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Why Don’t We Listen Better?

It may seem ironic that we continually strive for connectedness in our relationships, and yet according to Petersen (2007), we fail to utilize the easiest and simplest means of achieving this. We just don’t listen. There are a million and one reasons why we don’t listen, but truly it all boils down to that connectedness we’re looking for and not finding, thus bringing us full circle in a dysfunctional cycle that it seems we cannot break out of.

As Petersen (2007) explains, we usually go into our communications with others with an agenda, whether we are aware of it or not, to be heard, to be understood, and to have our emotional needs met. However, in our quest to satisfy our agenda, we tend to forget that there are another person’s needs that must be factored into the communication equation in order for effective communication to take place. In addition, we get what Petersen (2007) calls “The Flat-Brain Syndrome. ” Flat-Brain Syndrome is a way to describe the emotional baggage we carry around and how it affects our ability to communicate with others.

Petersen (2007) metaphorically uses the stomach to illustrate our emotional centers, and claims that when these emotional centers get “upset”, or overloaded with too much emotional hurt that hasn’t been released or properly dealt with, it begins to affect our heart functions. Our heart acts as our relating center, the place where we take ownership of who we are, how we feel, and our opinions, and where we recognize that another person is, well, another person, with their own feelings and thoughts.

Sometimes, however, the swelling of our stomachs forces our hearts into brick-like shapes that simply cannot be open and giving to others. Once this happens, our brains become overloaded. Our heads are where we process everything – where we think, plan, review, remember, and decide. When our heads are overloaded and we get Flat-Brain Syndrome, our powers of perception are seriously distorted, leading to all kinds of interpersonal communication problems. There is hope, however, which Petersen (2007) offers in a very practical and engaging way.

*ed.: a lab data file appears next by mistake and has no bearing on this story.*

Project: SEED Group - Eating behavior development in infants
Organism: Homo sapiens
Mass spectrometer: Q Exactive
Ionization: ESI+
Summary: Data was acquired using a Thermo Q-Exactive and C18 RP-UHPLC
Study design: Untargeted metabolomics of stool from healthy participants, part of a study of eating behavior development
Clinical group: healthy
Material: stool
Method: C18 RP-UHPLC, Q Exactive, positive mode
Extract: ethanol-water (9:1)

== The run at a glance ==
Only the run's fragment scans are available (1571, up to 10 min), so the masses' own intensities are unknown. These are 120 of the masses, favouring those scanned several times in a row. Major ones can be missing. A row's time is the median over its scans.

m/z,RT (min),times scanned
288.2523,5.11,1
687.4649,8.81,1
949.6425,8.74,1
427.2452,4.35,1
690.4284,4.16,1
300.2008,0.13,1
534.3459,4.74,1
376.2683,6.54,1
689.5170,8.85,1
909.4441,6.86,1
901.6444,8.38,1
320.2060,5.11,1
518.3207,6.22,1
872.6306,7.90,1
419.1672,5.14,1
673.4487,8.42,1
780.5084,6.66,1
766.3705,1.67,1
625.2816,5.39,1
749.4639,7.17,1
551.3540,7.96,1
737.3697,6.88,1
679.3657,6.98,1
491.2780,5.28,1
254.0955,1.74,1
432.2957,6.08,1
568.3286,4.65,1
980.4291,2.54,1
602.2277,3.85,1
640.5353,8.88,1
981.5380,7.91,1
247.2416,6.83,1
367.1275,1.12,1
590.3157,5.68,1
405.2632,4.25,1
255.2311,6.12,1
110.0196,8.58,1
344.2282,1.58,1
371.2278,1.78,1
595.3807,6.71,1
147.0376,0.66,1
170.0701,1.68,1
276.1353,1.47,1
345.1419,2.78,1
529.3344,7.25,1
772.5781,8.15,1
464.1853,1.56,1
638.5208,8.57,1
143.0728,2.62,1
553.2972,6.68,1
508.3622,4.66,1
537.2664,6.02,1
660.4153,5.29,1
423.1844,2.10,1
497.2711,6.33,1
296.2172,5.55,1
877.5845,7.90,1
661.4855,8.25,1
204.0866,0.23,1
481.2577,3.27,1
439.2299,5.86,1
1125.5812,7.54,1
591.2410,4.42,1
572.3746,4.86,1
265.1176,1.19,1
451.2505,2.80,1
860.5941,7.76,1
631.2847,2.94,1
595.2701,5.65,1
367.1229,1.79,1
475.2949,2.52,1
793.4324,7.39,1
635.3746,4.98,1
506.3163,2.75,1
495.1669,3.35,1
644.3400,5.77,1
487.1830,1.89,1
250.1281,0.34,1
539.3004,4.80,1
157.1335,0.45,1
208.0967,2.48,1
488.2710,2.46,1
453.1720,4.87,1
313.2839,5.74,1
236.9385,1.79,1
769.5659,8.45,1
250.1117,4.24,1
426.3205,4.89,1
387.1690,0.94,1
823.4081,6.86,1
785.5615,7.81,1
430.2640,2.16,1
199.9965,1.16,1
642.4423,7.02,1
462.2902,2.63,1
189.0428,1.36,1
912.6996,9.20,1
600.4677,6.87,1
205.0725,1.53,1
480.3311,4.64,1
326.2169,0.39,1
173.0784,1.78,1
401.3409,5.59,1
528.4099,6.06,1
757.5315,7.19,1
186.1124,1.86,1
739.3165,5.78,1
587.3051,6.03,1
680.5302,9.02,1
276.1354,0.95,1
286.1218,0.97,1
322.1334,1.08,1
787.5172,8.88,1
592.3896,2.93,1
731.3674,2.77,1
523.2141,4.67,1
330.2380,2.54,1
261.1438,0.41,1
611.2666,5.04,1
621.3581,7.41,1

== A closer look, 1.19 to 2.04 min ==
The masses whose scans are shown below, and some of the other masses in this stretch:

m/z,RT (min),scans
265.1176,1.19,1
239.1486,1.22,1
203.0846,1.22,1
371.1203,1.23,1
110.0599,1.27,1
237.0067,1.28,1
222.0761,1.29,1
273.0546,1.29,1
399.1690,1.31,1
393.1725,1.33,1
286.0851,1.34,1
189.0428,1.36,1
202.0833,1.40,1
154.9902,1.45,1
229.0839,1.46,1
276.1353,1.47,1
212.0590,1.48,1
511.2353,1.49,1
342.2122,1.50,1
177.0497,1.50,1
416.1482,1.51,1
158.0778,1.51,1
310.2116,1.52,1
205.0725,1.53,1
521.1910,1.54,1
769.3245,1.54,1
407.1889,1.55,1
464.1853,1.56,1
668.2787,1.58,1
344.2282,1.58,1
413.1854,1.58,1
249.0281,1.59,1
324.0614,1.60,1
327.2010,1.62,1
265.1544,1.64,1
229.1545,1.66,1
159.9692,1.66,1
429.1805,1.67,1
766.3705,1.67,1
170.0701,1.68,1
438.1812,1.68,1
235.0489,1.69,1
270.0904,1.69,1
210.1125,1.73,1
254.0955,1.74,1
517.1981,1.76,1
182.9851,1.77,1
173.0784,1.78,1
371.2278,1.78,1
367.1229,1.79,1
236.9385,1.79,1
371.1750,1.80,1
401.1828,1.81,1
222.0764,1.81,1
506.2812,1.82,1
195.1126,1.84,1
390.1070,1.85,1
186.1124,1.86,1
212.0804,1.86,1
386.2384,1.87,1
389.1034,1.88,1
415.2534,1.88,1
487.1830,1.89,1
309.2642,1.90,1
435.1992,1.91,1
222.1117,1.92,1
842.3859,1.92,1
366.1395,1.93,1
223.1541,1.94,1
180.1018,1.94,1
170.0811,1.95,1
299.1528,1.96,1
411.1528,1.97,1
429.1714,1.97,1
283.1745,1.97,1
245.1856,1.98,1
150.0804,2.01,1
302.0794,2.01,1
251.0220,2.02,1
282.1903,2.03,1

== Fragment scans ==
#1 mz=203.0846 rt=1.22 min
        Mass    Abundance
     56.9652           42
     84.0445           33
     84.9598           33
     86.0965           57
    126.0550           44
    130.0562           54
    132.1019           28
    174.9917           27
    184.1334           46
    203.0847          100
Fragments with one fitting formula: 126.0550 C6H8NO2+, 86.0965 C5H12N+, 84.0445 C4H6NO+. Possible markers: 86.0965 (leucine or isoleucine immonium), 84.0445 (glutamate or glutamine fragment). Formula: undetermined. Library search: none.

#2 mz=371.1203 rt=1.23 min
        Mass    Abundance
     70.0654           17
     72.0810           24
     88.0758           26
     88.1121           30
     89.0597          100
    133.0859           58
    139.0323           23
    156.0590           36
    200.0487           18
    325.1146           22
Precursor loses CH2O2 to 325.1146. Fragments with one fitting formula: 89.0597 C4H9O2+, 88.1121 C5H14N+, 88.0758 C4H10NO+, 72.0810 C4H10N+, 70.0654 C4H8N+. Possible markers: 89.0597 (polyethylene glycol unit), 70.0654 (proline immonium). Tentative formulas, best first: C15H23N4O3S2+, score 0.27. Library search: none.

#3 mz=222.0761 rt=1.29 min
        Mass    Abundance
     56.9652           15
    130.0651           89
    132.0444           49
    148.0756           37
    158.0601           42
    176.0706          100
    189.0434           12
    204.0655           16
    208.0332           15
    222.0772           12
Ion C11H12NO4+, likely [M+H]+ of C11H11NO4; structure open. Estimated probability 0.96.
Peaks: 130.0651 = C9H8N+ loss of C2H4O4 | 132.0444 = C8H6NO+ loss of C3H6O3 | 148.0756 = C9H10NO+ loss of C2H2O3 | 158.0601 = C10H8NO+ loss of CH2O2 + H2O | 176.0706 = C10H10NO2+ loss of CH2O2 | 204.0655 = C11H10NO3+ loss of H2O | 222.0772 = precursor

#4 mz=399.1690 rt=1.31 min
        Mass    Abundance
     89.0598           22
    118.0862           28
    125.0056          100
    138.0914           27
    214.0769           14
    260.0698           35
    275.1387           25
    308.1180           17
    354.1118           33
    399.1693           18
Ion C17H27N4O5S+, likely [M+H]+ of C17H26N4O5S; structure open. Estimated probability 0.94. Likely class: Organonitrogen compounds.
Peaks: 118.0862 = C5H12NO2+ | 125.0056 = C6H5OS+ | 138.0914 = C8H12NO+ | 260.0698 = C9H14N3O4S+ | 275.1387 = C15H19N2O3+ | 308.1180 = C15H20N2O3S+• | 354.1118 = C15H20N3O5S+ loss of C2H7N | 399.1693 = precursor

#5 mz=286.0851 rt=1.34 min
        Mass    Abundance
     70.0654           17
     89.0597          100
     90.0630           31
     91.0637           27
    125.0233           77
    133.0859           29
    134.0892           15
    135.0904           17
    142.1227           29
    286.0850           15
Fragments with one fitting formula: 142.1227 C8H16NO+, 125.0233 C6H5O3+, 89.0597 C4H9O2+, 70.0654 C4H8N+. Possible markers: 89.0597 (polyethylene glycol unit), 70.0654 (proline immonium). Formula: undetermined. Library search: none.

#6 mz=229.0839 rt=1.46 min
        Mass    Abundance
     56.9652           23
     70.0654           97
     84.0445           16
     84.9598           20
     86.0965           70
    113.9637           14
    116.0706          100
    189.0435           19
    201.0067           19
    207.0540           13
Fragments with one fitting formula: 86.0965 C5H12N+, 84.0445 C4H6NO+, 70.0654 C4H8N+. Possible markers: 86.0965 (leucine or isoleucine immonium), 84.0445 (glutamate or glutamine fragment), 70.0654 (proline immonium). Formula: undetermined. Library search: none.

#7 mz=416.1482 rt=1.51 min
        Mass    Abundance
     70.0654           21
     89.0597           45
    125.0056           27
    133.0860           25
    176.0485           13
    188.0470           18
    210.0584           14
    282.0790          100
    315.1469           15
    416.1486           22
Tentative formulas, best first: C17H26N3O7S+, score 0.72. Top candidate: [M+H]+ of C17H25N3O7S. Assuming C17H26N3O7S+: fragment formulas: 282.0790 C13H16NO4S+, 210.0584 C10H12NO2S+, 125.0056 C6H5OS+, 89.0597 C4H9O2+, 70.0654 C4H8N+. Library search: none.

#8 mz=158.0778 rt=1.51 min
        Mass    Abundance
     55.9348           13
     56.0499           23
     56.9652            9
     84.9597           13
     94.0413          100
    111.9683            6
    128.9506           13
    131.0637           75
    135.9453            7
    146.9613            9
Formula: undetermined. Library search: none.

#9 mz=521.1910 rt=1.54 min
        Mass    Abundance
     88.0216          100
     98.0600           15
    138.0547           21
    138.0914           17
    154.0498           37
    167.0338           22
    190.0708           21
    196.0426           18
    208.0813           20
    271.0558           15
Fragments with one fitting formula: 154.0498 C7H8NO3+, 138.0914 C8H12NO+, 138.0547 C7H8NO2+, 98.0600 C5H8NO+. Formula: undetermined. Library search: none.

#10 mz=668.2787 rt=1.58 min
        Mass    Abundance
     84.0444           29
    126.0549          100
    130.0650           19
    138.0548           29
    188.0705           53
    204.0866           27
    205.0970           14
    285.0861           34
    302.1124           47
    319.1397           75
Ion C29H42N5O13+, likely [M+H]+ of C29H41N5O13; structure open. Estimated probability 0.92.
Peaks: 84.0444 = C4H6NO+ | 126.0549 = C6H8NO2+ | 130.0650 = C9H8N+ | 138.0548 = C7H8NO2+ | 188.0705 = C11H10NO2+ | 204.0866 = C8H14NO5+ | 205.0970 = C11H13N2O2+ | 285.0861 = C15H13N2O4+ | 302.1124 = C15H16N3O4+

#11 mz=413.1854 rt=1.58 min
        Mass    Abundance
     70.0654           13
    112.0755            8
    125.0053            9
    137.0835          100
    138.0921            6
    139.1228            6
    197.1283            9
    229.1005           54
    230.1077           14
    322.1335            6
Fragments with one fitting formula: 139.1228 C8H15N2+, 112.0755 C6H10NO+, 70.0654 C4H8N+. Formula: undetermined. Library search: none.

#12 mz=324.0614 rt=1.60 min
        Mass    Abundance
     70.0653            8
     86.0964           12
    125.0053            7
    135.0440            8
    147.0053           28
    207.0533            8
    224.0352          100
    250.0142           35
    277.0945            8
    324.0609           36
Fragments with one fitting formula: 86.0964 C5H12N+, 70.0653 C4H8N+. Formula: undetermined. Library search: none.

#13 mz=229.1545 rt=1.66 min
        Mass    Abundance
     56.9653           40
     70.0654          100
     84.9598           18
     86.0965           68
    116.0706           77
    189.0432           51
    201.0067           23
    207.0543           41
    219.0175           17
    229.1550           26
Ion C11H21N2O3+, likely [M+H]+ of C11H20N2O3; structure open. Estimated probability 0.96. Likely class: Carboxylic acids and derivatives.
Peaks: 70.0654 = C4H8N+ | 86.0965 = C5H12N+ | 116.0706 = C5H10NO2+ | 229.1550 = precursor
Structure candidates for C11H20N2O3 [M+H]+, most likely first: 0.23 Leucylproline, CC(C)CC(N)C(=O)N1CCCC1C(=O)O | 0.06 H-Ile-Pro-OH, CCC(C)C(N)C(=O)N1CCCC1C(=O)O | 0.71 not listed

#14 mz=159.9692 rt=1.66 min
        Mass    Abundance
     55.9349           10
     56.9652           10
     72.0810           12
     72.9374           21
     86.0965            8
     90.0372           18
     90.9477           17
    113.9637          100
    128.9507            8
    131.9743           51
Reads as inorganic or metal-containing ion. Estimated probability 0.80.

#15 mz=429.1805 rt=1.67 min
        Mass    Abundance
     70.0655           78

After reviewing the reasons why people don’t listen, and explaining how important effective listening can be to interpersonal communication and to the connectedness and quality of our relationships, Petersen (2007) goes on to suggest several ways in which we can promote our listening skills and ensure positive communication. The foundation of his communications technique is “The Talker-Listener Card,” that he claims will serve to bring order to chaotic conversations by acting as a simple reminder of each person’s role and a kind of paper mediator.

The book also relates much advice for learning to talk effectively, so that we avoid the communication pitfalls of Flat-Brained speaking, which has the positive side effect of making it easier for others to effectively listen to us, and our needs are met while we are meeting the needs of others. Overall, this book is a practical guide to enhancing interpersonal communication and building effective relationships. YOU! There are many times in life when we all wish we could make someone understand what we are trying to say, or become frustrated when others aren’t saying what they really mean.

No one is a perfect communicator, and even people who have generally positive and healthy interactions will have communication problems sometimes. When reading this book, I really liked the idea of the “Talker-Listener Card,” because there are times when you need to set rules for communication. As anyone who has children knows, there are going to be times when you disagree on things, especially things like curfew, privileges, grades, etc.

This book made me remember one time with my oldest son when we were discussing his privileges, and he became frustrated, saying, “You just aren’t listening to me! ” Looking back, I can see that this was true. Despite the fact that I did not want him to do certain things, and was not going to allow him to do those things regardless of how much he wanted to, it would have furthered the communication if I had listened to and acknowledged how he felt.